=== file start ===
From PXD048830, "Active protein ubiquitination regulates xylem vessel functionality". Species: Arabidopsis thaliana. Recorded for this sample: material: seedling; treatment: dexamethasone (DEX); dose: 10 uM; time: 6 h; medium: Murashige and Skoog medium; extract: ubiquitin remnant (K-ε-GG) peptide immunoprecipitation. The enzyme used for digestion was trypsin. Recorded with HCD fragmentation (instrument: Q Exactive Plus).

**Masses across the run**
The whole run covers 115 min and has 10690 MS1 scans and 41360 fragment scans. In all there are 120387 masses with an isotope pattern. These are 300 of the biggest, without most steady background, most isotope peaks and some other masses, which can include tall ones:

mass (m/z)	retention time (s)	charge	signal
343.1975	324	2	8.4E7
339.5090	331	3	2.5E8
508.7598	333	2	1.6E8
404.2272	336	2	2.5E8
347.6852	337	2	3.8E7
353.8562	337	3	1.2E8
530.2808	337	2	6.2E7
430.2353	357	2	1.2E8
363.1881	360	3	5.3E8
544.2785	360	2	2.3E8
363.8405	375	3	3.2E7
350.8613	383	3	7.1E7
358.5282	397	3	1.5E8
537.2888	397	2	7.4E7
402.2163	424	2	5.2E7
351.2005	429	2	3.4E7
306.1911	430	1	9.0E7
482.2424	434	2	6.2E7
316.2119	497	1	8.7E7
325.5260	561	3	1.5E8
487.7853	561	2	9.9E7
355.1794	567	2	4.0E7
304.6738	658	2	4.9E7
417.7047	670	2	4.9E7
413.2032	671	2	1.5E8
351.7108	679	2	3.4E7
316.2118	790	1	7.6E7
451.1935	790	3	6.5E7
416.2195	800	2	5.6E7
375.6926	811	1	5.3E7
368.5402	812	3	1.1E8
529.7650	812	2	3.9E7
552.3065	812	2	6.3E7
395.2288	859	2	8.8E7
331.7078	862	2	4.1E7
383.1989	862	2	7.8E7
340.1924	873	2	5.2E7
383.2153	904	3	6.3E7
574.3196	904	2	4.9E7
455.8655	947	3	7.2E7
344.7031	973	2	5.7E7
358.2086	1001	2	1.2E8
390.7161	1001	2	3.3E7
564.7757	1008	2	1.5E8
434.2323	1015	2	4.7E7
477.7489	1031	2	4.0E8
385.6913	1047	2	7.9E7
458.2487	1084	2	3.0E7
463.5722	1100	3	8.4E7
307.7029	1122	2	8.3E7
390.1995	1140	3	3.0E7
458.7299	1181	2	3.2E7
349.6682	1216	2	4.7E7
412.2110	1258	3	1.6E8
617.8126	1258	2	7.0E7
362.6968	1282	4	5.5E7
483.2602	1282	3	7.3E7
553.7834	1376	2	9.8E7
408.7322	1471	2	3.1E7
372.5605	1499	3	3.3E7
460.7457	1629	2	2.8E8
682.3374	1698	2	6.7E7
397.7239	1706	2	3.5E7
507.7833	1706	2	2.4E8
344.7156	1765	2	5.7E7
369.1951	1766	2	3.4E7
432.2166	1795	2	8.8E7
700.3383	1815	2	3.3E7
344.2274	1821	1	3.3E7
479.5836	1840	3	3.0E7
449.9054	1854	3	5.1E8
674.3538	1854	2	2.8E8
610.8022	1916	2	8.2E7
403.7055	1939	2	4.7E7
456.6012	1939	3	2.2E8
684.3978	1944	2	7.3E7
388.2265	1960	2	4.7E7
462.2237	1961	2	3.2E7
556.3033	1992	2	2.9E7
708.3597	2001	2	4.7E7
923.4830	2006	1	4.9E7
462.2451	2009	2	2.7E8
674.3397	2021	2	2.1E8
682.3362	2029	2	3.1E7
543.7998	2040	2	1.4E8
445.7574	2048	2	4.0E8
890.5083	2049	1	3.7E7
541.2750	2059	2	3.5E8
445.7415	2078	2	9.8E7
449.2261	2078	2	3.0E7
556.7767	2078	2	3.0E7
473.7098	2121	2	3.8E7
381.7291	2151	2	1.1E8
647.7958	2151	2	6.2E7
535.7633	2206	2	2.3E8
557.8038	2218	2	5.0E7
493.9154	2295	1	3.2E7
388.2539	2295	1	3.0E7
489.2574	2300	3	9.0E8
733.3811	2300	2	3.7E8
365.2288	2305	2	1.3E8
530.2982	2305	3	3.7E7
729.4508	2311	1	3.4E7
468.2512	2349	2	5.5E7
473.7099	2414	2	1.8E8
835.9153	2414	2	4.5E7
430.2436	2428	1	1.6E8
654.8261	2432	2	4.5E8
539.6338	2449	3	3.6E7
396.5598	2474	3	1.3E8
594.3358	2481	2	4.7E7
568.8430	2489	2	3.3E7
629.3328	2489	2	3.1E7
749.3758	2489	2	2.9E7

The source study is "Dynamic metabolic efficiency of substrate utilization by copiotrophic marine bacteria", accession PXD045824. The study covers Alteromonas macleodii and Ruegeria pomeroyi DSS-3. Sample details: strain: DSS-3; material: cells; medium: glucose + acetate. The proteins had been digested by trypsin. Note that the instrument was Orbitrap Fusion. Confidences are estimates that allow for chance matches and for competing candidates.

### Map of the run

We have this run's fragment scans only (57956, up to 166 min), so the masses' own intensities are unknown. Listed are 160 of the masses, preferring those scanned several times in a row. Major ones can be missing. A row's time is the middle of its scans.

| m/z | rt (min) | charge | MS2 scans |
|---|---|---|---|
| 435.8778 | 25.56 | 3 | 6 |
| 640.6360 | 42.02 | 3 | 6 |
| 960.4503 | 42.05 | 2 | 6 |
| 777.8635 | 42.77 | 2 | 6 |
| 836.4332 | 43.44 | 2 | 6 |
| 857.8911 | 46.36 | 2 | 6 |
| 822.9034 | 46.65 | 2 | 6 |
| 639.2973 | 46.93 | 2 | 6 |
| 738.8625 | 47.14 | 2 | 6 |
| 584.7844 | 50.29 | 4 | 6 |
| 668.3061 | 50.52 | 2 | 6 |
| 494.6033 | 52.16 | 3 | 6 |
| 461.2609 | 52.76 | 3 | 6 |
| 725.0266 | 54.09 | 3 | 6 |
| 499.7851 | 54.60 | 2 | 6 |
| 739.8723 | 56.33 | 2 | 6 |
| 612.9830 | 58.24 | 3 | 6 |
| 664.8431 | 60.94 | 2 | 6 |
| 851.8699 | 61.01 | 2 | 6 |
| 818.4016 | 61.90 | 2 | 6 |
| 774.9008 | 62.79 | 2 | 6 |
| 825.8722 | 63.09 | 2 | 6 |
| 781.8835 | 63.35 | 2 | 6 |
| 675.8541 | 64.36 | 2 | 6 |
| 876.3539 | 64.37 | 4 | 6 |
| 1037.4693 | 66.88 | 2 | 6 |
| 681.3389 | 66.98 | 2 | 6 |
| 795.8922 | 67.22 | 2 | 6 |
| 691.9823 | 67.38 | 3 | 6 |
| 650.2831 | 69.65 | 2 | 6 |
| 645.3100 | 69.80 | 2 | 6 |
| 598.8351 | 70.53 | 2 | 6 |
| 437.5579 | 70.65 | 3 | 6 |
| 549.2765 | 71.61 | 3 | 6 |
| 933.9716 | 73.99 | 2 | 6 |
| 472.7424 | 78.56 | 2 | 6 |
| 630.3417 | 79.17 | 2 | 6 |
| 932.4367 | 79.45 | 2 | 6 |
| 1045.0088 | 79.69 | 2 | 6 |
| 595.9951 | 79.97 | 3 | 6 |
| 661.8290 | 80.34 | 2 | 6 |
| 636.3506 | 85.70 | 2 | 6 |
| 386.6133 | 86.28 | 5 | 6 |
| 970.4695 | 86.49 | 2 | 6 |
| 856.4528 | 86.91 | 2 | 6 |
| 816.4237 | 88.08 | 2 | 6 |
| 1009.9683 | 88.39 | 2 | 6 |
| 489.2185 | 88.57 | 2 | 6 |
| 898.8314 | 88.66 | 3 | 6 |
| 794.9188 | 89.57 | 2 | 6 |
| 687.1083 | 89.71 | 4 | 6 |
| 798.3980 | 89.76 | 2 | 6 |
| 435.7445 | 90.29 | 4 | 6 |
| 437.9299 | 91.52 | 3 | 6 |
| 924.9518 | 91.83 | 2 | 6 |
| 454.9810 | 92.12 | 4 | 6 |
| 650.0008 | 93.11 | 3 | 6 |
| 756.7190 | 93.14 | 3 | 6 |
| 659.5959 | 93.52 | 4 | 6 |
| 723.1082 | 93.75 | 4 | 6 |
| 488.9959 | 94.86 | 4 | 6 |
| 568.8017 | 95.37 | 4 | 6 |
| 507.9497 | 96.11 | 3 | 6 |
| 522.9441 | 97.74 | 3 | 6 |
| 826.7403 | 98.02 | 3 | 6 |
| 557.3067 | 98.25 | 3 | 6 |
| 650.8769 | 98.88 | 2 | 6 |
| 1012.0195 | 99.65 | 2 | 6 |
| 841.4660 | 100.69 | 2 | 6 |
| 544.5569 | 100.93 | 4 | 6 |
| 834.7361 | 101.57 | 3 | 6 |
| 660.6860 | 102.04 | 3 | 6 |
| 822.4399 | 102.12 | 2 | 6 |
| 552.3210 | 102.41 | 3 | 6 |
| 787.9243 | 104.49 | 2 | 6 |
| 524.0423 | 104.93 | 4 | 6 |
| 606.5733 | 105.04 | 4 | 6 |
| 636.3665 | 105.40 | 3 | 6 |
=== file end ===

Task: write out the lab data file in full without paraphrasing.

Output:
From PXD048830, "Active protein ubiquitination regulates xylem vessel functionality". Species: Arabidopsis thaliana. Recorded for this sample: material: seedling; treatment: dexamethasone (DEX); dose: 10 uM; time: 6 h; medium: Murashige and Skoog medium; extract: ubiquitin remnant (K-ε-GG) peptide immunoprecipitation. The enzyme used for digestion was trypsin. Recorded with HCD fragmentation (instrument: Q Exactive Plus).

**Masses across the run**
The whole run covers 115 min and has 10690 MS1 scans and 41360 fragment scans. In all there are 120387 masses with an isotope pattern. These are 300 of the biggest, without most steady background, most isotope peaks and some other masses, which can include tall ones:

mass (m/z)	retention time (s)	charge	signal
343.1975	324	2	8.4E7
339.5090	331	3	2.5E8
508.7598	333	2	1.6E8
404.2272	336	2	2.5E8
347.6852	337	2	3.8E7
353.8562	337	3	1.2E8
530.2808	337	2	6.2E7
430.2353	357	2	1.2E8
363.1881	360	3	5.3E8
544.2785	360	2	2.3E8
363.8405	375	3	3.2E7
350.8613	383	3	7.1E7
358.5282	397	3	1.5E8
537.2888	397	2	7.4E7
402.2163	424	2	5.2E7
351.2005	429	2	3.4E7
306.1911	430	1	9.0E7
482.2424	434	2	6.2E7
316.2119	497	1	8.7E7
325.5260	561	3	1.5E8
487.7853	561	2	9.9E7
355.1794	567	2	4.0E7
304.6738	658	2	4.9E7
417.7047	670	2	4.9E7
413.2032	671	2	1.5E8
351.7108	679	2	3.4E7
316.2118	790	1	7.6E7
451.1935	790	3	6.5E7
416.2195	800	2	5.6E7
375.6926	811	1	5.3E7
368.5402	812	3	1.1E8
529.7650	812	2	3.9E7
552.3065	812	2	6.3E7
395.2288	859	2	8.8E7
331.7078	862	2	4.1E7
383.1989	862	2	7.8E7
340.1924	873	2	5.2E7
383.2153	904	3	6.3E7
574.3196	904	2	4.9E7
455.8655	947	3	7.2E7
344.7031	973	2	5.7E7
358.2086	1001	2	1.2E8
390.7161	1001	2	3.3E7
564.7757	1008	2	1.5E8
434.2323	1015	2	4.7E7
477.7489	1031	2	4.0E8
385.6913	1047	2	7.9E7
458.2487	1084	2	3.0E7
463.5722	1100	3	8.4E7
307.7029	1122	2	8.3E7
390.1995	1140	3	3.0E7
458.7299	1181	2	3.2E7
349.6682	1216	2	4.7E7
412.2110	1258	3	1.6E8
617.8126	1258	2	7.0E7
362.6968	1282	4	5.5E7
483.2602	1282	3	7.3E7
553.7834	1376	2	9.8E7
408.7322	1471	2	3.1E7
372.5605	1499	3	3.3E7
460.7457	1629	2	2.8E8
682.3374	1698	2	6.7E7
397.7239	1706	2	3.5E7
507.7833	1706	2	2.4E8
344.7156	1765	2	5.7E7
369.1951	1766	2	3.4E7
432.2166	1795	2	8.8E7
700.3383	1815	2	3.3E7
344.2274	1821	1	3.3E7
479.5836	1840	3	3.0E7
449.9054	1854	3	5.1E8
674.3538	1854	2	2.8E8
610.8022	1916	2	8.2E7
403.7055	1939	2	4.7E7
456.6012	1939	3	2.2E8
684.3978	1944	2	7.3E7
388.2265	1960	2	4.7E7
462.2237	1961	2	3.2E7
556.3033	1992	2	2.9E7
708.3597	2001	2	4.7E7
923.4830	2006	1	4.9E7
462.2451	2009	2	2.7E8
674.3397	2021	2	2.1E8
682.3362	2029	2	3.1E7
543.7998	2040	2	1.4E8
445.7574	2048	2	4.0E8
890.5083	2049	1	3.7E7
541.2750	2059	2	3.5E8
445.7415	2078	2	9.8E7
449.2261	2078	2	3.0E7
556.7767	2078	2	3.0E7
473.7098	2121	2	3.8E7
381.7291	2151	2	1.1E8
647.7958	2151	2	6.2E7
535.7633	2206	2	2.3E8
557.8038	2218	2	5.0E7
493.9154	2295	1	3.2E7
388.2539	2295	1	3.0E7
489.2574	2300	3	9.0E8
733.3811	2300	2	3.7E8
365.2288	2305	2	1.3E8
530.2982	2305	3	3.7E7
729.4508	2311	1	3.4E7
468.2512	2349	2	5.5E7
473.7099	2414	2	1.8E8
835.9153	2414	2	4.5E7
430.2436	2428	1	1.6E8
654.8261	2432	2	4.5E8
539.6338	2449	3	3.6E7
396.5598	2474	3	1.3E8
594.3358	2481	2	4.7E7
568.8430	2489	2	3.3E7
629.3328	2489	2	3.1E7
749.3758	2489	2	2.9E7

The source study is "Dynamic metabolic efficiency of substrate utilization by copiotrophic marine bacteria", accession PXD045824. The study covers Alteromonas macleodii and Ruegeria pomeroyi DSS-3. Sample details: strain: DSS-3; material: cells; medium: glucose + acetate. The proteins had been digested by trypsin. Note that the instrument was Orbitrap Fusion. Confidences are estimates that allow for chance matches and for competing candidates.

### Map of the run

We have this run's fragment scans only (57956, up to 166 min), so the masses' own intensities are unknown. Listed are 160 of the masses, preferring those scanned several times in a row. Major ones can be missing. A row's time is the middle of its scans.

| m/z | rt (min) | charge | MS2 scans |
|---|---|---|---|
| 435.8778 | 25.56 | 3 | 6 |
| 640.6360 | 42.02 | 3 | 6 |
| 960.4503 | 42.05 | 2 | 6 |
| 777.8635 | 42.77 | 2 | 6 |
| 836.4332 | 43.44 | 2 | 6 |
| 857.8911 | 46.36 | 2 | 6 |
| 822.9034 | 46.65 | 2 | 6 |
| 639.2973 | 46.93 | 2 | 6 |
| 738.8625 | 47.14 | 2 | 6 |
| 584.7844 | 50.29 | 4 | 6 |
| 668.3061 | 50.52 | 2 | 6 |
| 494.6033 | 52.16 | 3 | 6 |
| 461.2609 | 52.76 | 3 | 6 |
| 725.0266 | 54.09 | 3 | 6 |
| 499.7851 | 54.60 | 2 | 6 |
| 739.8723 | 56.33 | 2 | 6 |
| 612.9830 | 58.24 | 3 | 6 |
| 664.8431 | 60.94 | 2 | 6 |
| 851.8699 | 61.01 | 2 | 6 |
| 818.4016 | 61.90 | 2 | 6 |
| 774.9008 | 62.79 | 2 | 6 |
| 825.8722 | 63.09 | 2 | 6 |
| 781.8835 | 63.35 | 2 | 6 |
| 675.8541 | 64.36 | 2 | 6 |
| 876.3539 | 64.37 | 4 | 6 |
| 1037.4693 | 66.88 | 2 | 6 |
| 681.3389 | 66.98 | 2 | 6 |
| 795.8922 | 67.22 | 2 | 6 |
| 691.9823 | 67.38 | 3 | 6 |
| 650.2831 | 69.65 | 2 | 6 |
| 645.3100 | 69.80 | 2 | 6 |
| 598.8351 | 70.53 | 2 | 6 |
| 437.5579 | 70.65 | 3 | 6 |
| 549.2765 | 71.61 | 3 | 6 |
| 933.9716 | 73.99 | 2 | 6 |
| 472.7424 | 78.56 | 2 | 6 |
| 630.3417 | 79.17 | 2 | 6 |
| 932.4367 | 79.45 | 2 | 6 |
| 1045.0088 | 79.69 | 2 | 6 |
| 595.9951 | 79.97 | 3 | 6 |
| 661.8290 | 80.34 | 2 | 6 |
| 636.3506 | 85.70 | 2 | 6 |
| 386.6133 | 86.28 | 5 | 6 |
| 970.4695 | 86.49 | 2 | 6 |
| 856.4528 | 86.91 | 2 | 6 |
| 816.4237 | 88.08 | 2 | 6 |
| 1009.9683 | 88.39 | 2 | 6 |
| 489.2185 | 88.57 | 2 | 6 |
| 898.8314 | 88.66 | 3 | 6 |
| 794.9188 | 89.57 | 2 | 6 |
| 687.1083 | 89.71 | 4 | 6 |
| 798.3980 | 89.76 | 2 | 6 |
| 435.7445 | 90.29 | 4 | 6 |
| 437.9299 | 91.52 | 3 | 6 |
| 924.9518 | 91.83 | 2 | 6 |
| 454.9810 | 92.12 | 4 | 6 |
| 650.0008 | 93.11 | 3 | 6 |
| 756.7190 | 93.14 | 3 | 6 |
| 659.5959 | 93.52 | 4 | 6 |
| 723.1082 | 93.75 | 4 | 6 |
| 488.9959 | 94.86 | 4 | 6 |
| 568.8017 | 95.37 | 4 | 6 |
| 507.9497 | 96.11 | 3 | 6 |
| 522.9441 | 97.74 | 3 | 6 |
| 826.7403 | 98.02 | 3 | 6 |
| 557.3067 | 98.25 | 3 | 6 |
| 650.8769 | 98.88 | 2 | 6 |
| 1012.0195 | 99.65 | 2 | 6 |
| 841.4660 | 100.69 | 2 | 6 |
| 544.5569 | 100.93 | 4 | 6 |
| 834.7361 | 101.57 | 3 | 6 |
| 660.6860 | 102.04 | 3 | 6 |
| 822.4399 | 102.12 | 2 | 6 |
| 552.3210 | 102.41 | 3 | 6 |
| 787.9243 | 104.49 | 2 | 6 |
| 524.0423 | 104.93 | 4 | 6 |
| 606.5733 | 105.04 | 4 | 6 |
| 636.3665 | 105.40 | 3 | 6 |